When I thought of this, I felt an unexpected stab of resentment. Why should anyone be concerned about whether the gnome was being let out? What about me? Was anyone going to let me out?
What am I talking about, I thought. Let me out of what?
“We should take him trick-or-treating,” I said.
Jean wrinkled her nose. “Jesus, Todd, he’s not our child.”
This was true, of course, but then, what was he? “Is he, like, a pet?” The guy had used
that word, after all.
“I don’t really know,” she admitted. “I guess I have fun with him. He’s entertaining. And he’s harmless. He’s more like a,” she twirled her finger around in the air, “a toy, or something. Well… eh, the attraction is that he’s not dependent on me. That’s really the key piece. A child, or a pet, they need you. You have to do all these things to keep them alive and happy, feed them and clean up after them and whatever else.”
“What about a husband?” I said.
She didn’t seem to have heard me. “Whereas he’s basically alive and has a little personality, but he pretty much does his own thing. There’s no responsibility. I can rest.”
“But you do all these things for him,” I said. “Making clothes. And spending all this time watching him.”
Jean said nothing. It must not have registered as a contradiction.
“Is that what you want?” I asked. “Someone you’re not responsible for, at all?”
She nodded. She didn’t look at me. “Yes. Yes, it is.”
I could see the gnome, then, as I thought she must have seen him: as an ideal version of me. A person wearing my clothes, and living in her house, but with no needs at all. A harmless me.
We decided that, instead of taking the gnome trick-or-treating, we would move the cage near the front door, so that trick-or-treating children could see him, dressed as a dinosaur, and be horrified or delighted. There weren’t very many children in our neighborhood, so we usually spent the trick-or-treat time eating candy out of a bowl, watching television and occasionally answering the door, often seeing kids dressed as the very characters we were watching on TV.
This year was different. Jean sat in a chair, facing the front door, the gnome in the cage by her side. Not eating any of the candy. Just waiting. When the doorbell rang, she would exclaim delight over the children’s costumes, then say, “And look at this!” And look at the gnome. He was almost always asleep, and she seemed no less excited for it.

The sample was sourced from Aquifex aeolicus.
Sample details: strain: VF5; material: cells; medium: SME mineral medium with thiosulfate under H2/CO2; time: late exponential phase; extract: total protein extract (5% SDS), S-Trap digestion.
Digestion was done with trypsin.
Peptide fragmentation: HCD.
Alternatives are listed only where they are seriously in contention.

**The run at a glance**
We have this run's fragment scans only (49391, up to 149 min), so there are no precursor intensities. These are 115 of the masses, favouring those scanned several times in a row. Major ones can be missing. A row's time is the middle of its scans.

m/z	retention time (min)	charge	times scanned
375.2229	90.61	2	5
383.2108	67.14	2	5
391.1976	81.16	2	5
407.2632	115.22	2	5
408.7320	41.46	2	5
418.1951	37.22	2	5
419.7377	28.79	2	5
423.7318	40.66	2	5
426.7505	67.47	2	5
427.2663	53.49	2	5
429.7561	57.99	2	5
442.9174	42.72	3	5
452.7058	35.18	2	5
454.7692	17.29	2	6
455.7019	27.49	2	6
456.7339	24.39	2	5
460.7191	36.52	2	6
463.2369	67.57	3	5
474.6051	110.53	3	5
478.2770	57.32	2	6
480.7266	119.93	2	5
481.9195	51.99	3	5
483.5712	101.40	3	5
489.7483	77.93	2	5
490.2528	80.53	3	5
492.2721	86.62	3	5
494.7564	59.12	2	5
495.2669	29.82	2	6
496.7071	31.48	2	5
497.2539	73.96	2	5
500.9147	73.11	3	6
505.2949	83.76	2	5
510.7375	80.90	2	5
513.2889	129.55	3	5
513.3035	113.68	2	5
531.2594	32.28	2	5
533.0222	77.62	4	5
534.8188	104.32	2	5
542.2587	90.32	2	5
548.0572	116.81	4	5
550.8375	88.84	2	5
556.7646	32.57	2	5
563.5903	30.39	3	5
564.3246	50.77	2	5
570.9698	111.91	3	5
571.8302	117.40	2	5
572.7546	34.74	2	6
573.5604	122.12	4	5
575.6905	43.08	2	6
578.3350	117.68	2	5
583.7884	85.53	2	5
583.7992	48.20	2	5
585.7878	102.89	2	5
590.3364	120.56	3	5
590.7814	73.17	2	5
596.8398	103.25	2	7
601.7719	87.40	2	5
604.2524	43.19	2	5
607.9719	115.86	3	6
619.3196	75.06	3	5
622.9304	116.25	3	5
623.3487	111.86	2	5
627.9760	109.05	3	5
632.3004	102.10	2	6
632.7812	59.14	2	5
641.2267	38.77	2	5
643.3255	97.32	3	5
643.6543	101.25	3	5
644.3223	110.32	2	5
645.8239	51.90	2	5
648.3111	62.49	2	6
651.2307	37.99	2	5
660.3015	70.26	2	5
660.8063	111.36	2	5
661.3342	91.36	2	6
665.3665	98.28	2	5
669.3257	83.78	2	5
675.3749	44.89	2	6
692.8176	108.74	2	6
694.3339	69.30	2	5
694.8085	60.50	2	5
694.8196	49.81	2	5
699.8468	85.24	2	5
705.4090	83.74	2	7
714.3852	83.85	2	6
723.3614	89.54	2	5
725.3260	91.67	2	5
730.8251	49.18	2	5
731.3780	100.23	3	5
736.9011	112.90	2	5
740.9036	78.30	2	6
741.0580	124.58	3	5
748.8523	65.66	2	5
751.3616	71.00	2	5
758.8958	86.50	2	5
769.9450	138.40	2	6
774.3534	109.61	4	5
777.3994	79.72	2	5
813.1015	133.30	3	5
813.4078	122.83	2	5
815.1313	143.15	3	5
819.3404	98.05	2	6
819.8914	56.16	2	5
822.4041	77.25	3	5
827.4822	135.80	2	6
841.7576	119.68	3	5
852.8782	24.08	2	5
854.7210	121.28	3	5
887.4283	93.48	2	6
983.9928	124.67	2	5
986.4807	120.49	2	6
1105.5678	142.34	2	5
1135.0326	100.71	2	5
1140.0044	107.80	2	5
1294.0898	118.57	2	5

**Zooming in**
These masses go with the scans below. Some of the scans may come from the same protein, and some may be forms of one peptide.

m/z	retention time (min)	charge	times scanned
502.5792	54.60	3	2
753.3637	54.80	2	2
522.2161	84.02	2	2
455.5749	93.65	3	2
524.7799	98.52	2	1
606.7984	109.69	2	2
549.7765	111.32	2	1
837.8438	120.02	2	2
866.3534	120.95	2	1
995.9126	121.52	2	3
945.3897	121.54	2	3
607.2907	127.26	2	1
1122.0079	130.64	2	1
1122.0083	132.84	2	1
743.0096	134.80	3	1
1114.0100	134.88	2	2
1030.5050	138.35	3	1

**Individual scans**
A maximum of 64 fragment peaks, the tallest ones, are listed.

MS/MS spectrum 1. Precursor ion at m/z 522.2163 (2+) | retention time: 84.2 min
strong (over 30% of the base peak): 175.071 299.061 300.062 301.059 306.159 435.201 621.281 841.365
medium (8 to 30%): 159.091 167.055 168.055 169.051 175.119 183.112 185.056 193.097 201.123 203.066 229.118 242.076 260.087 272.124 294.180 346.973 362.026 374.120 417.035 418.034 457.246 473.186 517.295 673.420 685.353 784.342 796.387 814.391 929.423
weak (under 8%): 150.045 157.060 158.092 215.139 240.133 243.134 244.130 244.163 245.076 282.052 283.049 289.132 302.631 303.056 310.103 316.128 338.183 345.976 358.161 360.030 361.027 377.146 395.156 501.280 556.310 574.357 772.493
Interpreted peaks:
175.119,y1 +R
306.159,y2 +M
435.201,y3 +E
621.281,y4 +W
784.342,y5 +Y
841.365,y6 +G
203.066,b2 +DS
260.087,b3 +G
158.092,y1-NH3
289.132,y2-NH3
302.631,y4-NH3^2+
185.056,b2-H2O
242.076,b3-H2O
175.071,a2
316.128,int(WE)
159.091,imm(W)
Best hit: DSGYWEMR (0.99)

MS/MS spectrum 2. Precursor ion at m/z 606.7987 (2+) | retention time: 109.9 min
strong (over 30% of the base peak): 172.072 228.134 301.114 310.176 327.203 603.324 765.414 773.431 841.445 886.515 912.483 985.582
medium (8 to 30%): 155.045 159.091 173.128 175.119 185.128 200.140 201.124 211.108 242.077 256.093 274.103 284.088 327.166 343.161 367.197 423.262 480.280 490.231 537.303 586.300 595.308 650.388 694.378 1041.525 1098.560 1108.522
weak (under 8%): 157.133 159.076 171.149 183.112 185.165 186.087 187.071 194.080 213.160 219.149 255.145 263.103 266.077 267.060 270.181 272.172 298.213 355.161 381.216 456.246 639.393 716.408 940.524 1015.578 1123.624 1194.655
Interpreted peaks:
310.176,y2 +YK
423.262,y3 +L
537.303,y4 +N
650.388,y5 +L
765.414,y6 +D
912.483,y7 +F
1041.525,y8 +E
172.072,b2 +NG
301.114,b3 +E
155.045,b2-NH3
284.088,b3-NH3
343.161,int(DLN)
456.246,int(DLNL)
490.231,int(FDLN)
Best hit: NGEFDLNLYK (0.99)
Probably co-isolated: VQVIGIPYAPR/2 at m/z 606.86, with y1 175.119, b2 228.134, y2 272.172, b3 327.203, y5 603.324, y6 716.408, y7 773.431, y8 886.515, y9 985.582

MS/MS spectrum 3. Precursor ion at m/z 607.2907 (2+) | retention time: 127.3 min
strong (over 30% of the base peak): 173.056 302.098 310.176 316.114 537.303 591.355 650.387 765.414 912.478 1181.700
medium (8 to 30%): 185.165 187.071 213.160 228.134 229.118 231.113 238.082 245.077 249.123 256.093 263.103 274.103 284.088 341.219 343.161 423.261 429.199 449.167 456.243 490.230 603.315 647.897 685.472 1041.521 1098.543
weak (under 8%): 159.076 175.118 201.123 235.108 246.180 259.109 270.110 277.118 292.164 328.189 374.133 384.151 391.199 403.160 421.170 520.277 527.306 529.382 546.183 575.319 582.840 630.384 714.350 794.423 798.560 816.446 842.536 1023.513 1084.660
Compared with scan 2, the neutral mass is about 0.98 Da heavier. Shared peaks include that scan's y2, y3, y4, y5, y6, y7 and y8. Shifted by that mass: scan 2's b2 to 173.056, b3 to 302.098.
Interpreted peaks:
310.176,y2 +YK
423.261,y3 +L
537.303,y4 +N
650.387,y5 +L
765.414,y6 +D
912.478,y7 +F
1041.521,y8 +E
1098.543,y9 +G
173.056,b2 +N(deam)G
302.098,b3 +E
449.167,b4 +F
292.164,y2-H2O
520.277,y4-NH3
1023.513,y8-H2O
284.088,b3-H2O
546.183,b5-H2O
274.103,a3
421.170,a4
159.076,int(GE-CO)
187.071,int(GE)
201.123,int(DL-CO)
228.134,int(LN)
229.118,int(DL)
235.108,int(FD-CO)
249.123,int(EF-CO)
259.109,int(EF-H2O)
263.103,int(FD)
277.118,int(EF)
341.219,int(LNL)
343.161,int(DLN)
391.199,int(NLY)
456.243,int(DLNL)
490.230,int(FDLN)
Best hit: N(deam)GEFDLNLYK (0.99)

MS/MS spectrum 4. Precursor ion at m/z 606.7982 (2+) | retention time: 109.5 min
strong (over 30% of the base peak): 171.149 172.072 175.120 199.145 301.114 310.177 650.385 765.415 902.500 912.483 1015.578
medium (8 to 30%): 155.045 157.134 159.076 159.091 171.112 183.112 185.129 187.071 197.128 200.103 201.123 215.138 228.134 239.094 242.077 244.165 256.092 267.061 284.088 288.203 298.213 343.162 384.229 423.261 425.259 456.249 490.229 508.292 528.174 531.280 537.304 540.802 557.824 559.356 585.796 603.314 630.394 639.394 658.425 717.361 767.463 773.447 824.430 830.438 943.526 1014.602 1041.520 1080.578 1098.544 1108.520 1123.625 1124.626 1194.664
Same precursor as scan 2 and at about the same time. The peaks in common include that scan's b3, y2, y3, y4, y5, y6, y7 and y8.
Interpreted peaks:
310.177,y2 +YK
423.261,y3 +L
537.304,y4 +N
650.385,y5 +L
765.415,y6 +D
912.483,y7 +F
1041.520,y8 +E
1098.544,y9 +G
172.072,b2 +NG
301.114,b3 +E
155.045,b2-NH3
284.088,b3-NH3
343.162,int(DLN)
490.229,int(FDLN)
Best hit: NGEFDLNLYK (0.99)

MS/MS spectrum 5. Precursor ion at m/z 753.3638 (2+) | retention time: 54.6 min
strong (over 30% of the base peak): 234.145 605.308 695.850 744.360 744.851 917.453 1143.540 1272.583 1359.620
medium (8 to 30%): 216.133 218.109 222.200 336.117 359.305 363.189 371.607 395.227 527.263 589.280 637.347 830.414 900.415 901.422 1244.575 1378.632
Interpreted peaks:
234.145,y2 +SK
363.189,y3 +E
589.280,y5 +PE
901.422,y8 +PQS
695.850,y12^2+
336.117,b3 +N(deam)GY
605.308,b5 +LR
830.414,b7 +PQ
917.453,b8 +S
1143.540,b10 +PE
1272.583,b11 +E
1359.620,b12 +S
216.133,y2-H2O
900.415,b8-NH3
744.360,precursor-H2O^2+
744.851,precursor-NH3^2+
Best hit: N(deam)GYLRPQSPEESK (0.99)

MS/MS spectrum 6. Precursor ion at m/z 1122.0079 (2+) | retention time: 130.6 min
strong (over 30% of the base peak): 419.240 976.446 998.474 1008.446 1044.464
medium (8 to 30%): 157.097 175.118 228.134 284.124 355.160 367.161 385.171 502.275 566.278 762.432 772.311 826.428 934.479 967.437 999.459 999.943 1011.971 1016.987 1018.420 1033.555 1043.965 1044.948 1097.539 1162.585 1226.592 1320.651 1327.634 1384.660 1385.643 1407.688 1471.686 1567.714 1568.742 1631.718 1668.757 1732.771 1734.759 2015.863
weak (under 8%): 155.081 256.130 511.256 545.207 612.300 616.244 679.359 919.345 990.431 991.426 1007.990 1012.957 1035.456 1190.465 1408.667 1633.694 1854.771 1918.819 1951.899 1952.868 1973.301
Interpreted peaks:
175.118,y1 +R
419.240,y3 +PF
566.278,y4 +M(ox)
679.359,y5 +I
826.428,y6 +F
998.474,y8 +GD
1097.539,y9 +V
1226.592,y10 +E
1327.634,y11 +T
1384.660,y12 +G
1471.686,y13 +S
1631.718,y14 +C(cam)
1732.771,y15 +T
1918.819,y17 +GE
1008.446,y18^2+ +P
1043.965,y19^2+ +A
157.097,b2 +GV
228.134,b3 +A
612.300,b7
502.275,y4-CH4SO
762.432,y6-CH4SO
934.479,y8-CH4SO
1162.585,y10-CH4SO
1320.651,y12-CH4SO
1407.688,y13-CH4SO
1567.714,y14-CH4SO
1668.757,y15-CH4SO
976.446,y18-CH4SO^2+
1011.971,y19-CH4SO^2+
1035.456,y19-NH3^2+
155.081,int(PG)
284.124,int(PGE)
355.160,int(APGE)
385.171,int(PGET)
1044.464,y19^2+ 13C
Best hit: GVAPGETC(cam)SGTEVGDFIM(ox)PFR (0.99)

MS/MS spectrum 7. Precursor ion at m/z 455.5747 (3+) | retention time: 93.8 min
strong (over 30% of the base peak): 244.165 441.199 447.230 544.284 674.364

“Is that a bird?” one kid asked.
Weird, said most of them.
“It’s baby Jesus,” said another one, with a completely neutral facial expression and no trace of emotion.
Others simply ran away.
For the first bit of the evening, I stood slightly behind Jean, out of a sense of obligation. I felt it would be disrespectful to do anything else. Eventually, I took a break to feed Princess Diana, which had to be done. After that, nostalgia getting the better of me, I adjourned to the living room and turned on a show I’d been watching. She had no reaction. I looked over at her every so often, but didn’t get up. It didn’t look like she needed anything.
I wondered if this was how things were going to play out from now on: Jean watching the gnome, inviting herself to be watched, watching the gnome; me, off by myself, watching TV. She with her perfect, harmless version of me, and me doing my best to be as harmless as possible, as much like the gnome as possible. I closed my eyes, using the sound of the TV as background for picturing this as normal. In the vision I made for myself, I was doing my best to disappear, or at least, to become invisible. I could sit here, in front of the TV, all day if I wanted to, and I wouldn’t be bothering Jean, because she would be with the gnome. I imagined myself wearing very large, linen facsimiles of sneakers, imagined what the linen would feel like on my feet all the time. I saw myself sleeping all the time, never needing to eat. I heard myself talk, and I heard what I said mean nothing. And what else is a house, but a very comfortable cage?
I was asleep, is what was going on by the end. Jean woke me up late, with all the children long since gone home with their candy.
“Todd,” she said, “it’s time to take Bernie back downstairs.”
“Okay,” I mumbled, “I’ve got you. I’ll help!” I wondered how long she had sat in front of the door, waiting for another costumed kid to show up, after the last one had left.
“You fell asleep on the couch,” she said. “Are you okay? How are you doing?”
“Good,” I said. “Really good.” I stood up, did a couple shallow knee bends, getting ready to carry the cage.
M. Shaw is a graduate of the Clarion Writers' Workshop (class of 2019) and an organizer of the Denver Mercury Poetry Slam. Despite the best efforts of some, they STILL live in Arvada, Colorado, where they run the micropress Trouble Department. Their website is mshawesome.com. Their Twitter handle is @shawwillsuffice.